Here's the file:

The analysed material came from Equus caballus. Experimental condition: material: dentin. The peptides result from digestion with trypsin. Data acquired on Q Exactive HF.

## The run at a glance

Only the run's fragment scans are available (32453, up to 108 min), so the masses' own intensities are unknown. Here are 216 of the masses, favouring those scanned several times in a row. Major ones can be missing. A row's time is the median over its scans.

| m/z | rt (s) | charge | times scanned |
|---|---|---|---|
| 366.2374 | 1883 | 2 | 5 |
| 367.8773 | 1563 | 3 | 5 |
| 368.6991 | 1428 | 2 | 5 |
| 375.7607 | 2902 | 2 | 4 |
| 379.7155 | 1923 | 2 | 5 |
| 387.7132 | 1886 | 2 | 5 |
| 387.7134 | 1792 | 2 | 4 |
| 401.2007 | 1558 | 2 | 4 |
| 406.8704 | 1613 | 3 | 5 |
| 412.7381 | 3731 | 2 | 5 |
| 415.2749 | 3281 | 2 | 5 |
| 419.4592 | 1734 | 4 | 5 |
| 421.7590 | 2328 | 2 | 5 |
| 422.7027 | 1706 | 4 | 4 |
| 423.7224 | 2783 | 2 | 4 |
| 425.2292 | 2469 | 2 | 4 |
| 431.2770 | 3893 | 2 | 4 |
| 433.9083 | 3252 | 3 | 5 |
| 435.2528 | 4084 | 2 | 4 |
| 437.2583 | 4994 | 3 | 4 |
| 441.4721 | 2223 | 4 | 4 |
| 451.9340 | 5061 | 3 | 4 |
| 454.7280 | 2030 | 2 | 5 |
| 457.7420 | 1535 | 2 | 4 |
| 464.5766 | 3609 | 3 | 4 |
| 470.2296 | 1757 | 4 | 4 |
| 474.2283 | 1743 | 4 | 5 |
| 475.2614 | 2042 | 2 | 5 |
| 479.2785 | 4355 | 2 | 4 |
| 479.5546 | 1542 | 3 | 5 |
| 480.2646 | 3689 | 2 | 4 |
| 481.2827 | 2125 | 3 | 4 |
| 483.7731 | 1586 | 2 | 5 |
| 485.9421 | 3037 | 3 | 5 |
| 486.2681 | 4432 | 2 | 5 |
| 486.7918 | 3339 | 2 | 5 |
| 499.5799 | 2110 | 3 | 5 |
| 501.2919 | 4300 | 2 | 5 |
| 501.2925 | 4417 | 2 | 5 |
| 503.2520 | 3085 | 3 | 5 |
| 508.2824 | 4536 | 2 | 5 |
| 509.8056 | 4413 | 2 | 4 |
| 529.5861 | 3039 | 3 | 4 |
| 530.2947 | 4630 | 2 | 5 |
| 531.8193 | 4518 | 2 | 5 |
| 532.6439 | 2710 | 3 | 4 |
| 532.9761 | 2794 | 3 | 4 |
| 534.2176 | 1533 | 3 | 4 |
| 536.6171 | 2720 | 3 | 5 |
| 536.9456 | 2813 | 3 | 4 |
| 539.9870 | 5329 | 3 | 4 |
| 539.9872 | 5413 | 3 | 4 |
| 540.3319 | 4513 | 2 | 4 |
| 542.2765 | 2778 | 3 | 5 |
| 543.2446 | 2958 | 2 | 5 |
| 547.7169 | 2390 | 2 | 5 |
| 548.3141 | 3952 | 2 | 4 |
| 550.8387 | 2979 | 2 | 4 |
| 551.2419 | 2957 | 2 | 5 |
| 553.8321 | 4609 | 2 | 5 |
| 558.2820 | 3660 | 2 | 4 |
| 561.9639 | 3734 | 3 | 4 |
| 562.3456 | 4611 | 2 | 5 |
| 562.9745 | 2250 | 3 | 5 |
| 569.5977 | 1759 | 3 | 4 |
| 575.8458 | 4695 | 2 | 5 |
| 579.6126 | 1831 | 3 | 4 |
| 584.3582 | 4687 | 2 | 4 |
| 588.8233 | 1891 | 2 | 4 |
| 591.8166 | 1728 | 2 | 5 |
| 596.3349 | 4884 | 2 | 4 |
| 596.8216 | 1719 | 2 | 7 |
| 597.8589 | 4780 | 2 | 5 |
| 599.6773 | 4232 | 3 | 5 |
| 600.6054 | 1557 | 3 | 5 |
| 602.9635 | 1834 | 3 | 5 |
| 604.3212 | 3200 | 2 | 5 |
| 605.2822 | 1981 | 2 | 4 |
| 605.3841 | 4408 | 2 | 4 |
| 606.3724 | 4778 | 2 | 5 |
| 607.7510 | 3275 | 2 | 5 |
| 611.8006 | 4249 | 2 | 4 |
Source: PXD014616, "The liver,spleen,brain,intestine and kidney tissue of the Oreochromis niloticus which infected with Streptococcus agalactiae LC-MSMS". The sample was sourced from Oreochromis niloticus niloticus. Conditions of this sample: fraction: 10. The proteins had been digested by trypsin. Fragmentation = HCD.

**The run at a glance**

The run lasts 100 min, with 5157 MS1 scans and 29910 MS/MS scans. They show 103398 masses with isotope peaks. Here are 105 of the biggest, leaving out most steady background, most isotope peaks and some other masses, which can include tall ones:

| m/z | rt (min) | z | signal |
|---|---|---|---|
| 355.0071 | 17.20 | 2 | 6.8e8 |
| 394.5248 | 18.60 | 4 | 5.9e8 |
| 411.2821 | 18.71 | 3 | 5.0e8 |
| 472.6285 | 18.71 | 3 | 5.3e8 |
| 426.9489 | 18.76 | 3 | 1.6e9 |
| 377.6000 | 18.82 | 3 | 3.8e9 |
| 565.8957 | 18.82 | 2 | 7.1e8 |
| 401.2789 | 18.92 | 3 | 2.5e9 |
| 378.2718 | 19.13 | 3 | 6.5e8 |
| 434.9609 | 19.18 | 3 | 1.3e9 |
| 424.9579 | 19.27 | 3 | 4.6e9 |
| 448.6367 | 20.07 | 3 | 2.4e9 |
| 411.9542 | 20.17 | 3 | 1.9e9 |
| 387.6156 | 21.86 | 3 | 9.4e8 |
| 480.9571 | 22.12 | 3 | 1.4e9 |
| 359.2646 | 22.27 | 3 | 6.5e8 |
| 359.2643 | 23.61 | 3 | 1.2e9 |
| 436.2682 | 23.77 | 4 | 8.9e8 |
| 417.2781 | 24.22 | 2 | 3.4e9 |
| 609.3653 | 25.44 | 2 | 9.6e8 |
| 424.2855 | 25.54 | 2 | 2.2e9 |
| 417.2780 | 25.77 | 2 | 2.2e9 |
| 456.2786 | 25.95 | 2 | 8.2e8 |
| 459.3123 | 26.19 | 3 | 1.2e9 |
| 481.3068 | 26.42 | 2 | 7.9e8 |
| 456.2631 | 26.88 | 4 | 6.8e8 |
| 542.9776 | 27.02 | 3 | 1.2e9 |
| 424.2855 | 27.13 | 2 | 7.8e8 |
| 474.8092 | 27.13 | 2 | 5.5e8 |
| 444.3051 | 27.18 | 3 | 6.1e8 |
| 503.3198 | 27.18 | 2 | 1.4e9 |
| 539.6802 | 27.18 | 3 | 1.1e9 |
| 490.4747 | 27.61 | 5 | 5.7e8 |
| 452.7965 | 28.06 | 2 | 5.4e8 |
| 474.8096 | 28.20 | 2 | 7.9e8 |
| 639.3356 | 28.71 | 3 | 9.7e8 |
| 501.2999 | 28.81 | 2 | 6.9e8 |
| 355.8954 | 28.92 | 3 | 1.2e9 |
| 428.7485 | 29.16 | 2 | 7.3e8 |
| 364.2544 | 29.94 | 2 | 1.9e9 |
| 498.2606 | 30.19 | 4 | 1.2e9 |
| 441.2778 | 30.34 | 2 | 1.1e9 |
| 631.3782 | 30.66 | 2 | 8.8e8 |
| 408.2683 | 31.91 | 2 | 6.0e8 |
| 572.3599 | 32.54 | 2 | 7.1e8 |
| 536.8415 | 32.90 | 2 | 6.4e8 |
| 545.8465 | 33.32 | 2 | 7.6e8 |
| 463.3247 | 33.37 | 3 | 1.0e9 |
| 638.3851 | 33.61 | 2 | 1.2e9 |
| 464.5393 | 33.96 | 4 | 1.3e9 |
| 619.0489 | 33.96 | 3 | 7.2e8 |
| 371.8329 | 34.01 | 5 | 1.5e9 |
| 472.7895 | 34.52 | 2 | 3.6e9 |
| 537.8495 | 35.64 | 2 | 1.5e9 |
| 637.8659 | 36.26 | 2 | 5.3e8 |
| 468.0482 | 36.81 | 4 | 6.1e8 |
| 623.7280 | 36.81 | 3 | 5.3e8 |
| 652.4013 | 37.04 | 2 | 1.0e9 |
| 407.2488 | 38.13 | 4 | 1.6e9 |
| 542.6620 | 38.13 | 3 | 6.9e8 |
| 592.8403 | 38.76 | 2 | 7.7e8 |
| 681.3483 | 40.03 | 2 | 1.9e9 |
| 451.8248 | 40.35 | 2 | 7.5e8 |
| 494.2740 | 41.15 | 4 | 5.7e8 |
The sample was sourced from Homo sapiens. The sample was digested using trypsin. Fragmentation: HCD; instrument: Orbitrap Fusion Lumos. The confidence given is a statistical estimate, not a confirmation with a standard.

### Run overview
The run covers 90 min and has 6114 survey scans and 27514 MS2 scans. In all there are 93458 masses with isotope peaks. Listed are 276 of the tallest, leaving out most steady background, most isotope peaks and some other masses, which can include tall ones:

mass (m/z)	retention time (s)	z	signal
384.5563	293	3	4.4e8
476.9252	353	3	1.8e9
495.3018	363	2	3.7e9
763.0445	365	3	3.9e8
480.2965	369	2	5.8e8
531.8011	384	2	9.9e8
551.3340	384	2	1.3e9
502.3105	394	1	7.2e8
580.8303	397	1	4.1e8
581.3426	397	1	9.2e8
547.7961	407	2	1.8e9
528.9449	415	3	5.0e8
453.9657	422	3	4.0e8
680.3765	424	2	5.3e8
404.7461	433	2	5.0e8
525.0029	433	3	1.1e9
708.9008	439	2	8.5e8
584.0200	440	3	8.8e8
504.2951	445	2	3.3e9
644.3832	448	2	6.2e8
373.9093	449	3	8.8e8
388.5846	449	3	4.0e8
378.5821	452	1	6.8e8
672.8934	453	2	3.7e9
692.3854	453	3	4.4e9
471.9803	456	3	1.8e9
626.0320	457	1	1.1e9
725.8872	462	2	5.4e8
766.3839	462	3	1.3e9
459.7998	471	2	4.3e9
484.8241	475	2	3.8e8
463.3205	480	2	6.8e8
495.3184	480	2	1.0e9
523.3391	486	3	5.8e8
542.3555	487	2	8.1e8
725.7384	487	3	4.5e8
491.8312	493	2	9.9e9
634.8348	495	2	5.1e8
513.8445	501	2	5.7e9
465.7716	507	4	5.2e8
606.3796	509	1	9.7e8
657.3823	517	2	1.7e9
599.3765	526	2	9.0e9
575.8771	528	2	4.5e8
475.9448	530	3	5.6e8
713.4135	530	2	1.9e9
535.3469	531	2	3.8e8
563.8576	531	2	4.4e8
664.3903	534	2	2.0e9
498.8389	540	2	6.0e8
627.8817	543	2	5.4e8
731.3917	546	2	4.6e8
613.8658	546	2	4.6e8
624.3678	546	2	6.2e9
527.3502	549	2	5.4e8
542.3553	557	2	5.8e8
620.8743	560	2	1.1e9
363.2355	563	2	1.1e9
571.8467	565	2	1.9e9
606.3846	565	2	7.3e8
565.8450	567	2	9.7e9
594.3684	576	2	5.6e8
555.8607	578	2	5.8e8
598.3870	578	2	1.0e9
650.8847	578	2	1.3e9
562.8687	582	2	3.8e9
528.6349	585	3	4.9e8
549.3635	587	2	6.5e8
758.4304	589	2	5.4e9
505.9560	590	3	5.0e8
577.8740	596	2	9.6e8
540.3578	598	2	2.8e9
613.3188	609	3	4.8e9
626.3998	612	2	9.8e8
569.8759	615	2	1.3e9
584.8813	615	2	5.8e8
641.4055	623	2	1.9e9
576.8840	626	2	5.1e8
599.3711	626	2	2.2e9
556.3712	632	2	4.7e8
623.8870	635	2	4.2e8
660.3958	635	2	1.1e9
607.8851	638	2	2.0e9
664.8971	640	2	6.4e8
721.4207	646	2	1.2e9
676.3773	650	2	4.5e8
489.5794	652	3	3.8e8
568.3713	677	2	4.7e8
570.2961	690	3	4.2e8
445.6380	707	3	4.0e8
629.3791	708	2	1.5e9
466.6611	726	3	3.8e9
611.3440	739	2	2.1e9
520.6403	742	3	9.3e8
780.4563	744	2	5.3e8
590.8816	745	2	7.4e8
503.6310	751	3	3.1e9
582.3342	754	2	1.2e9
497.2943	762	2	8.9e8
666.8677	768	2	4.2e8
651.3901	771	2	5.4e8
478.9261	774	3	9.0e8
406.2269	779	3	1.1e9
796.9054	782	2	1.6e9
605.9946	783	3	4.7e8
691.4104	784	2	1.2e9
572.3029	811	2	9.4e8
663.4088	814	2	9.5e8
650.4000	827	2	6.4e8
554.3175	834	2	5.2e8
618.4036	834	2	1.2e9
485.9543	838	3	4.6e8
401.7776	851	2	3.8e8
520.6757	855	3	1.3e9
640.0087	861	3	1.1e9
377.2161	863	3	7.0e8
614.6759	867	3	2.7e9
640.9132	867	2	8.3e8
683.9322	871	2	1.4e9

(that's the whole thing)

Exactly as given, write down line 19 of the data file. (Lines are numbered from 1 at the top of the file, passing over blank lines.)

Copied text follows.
| 422.7027 | 1706 | 4 | 4 |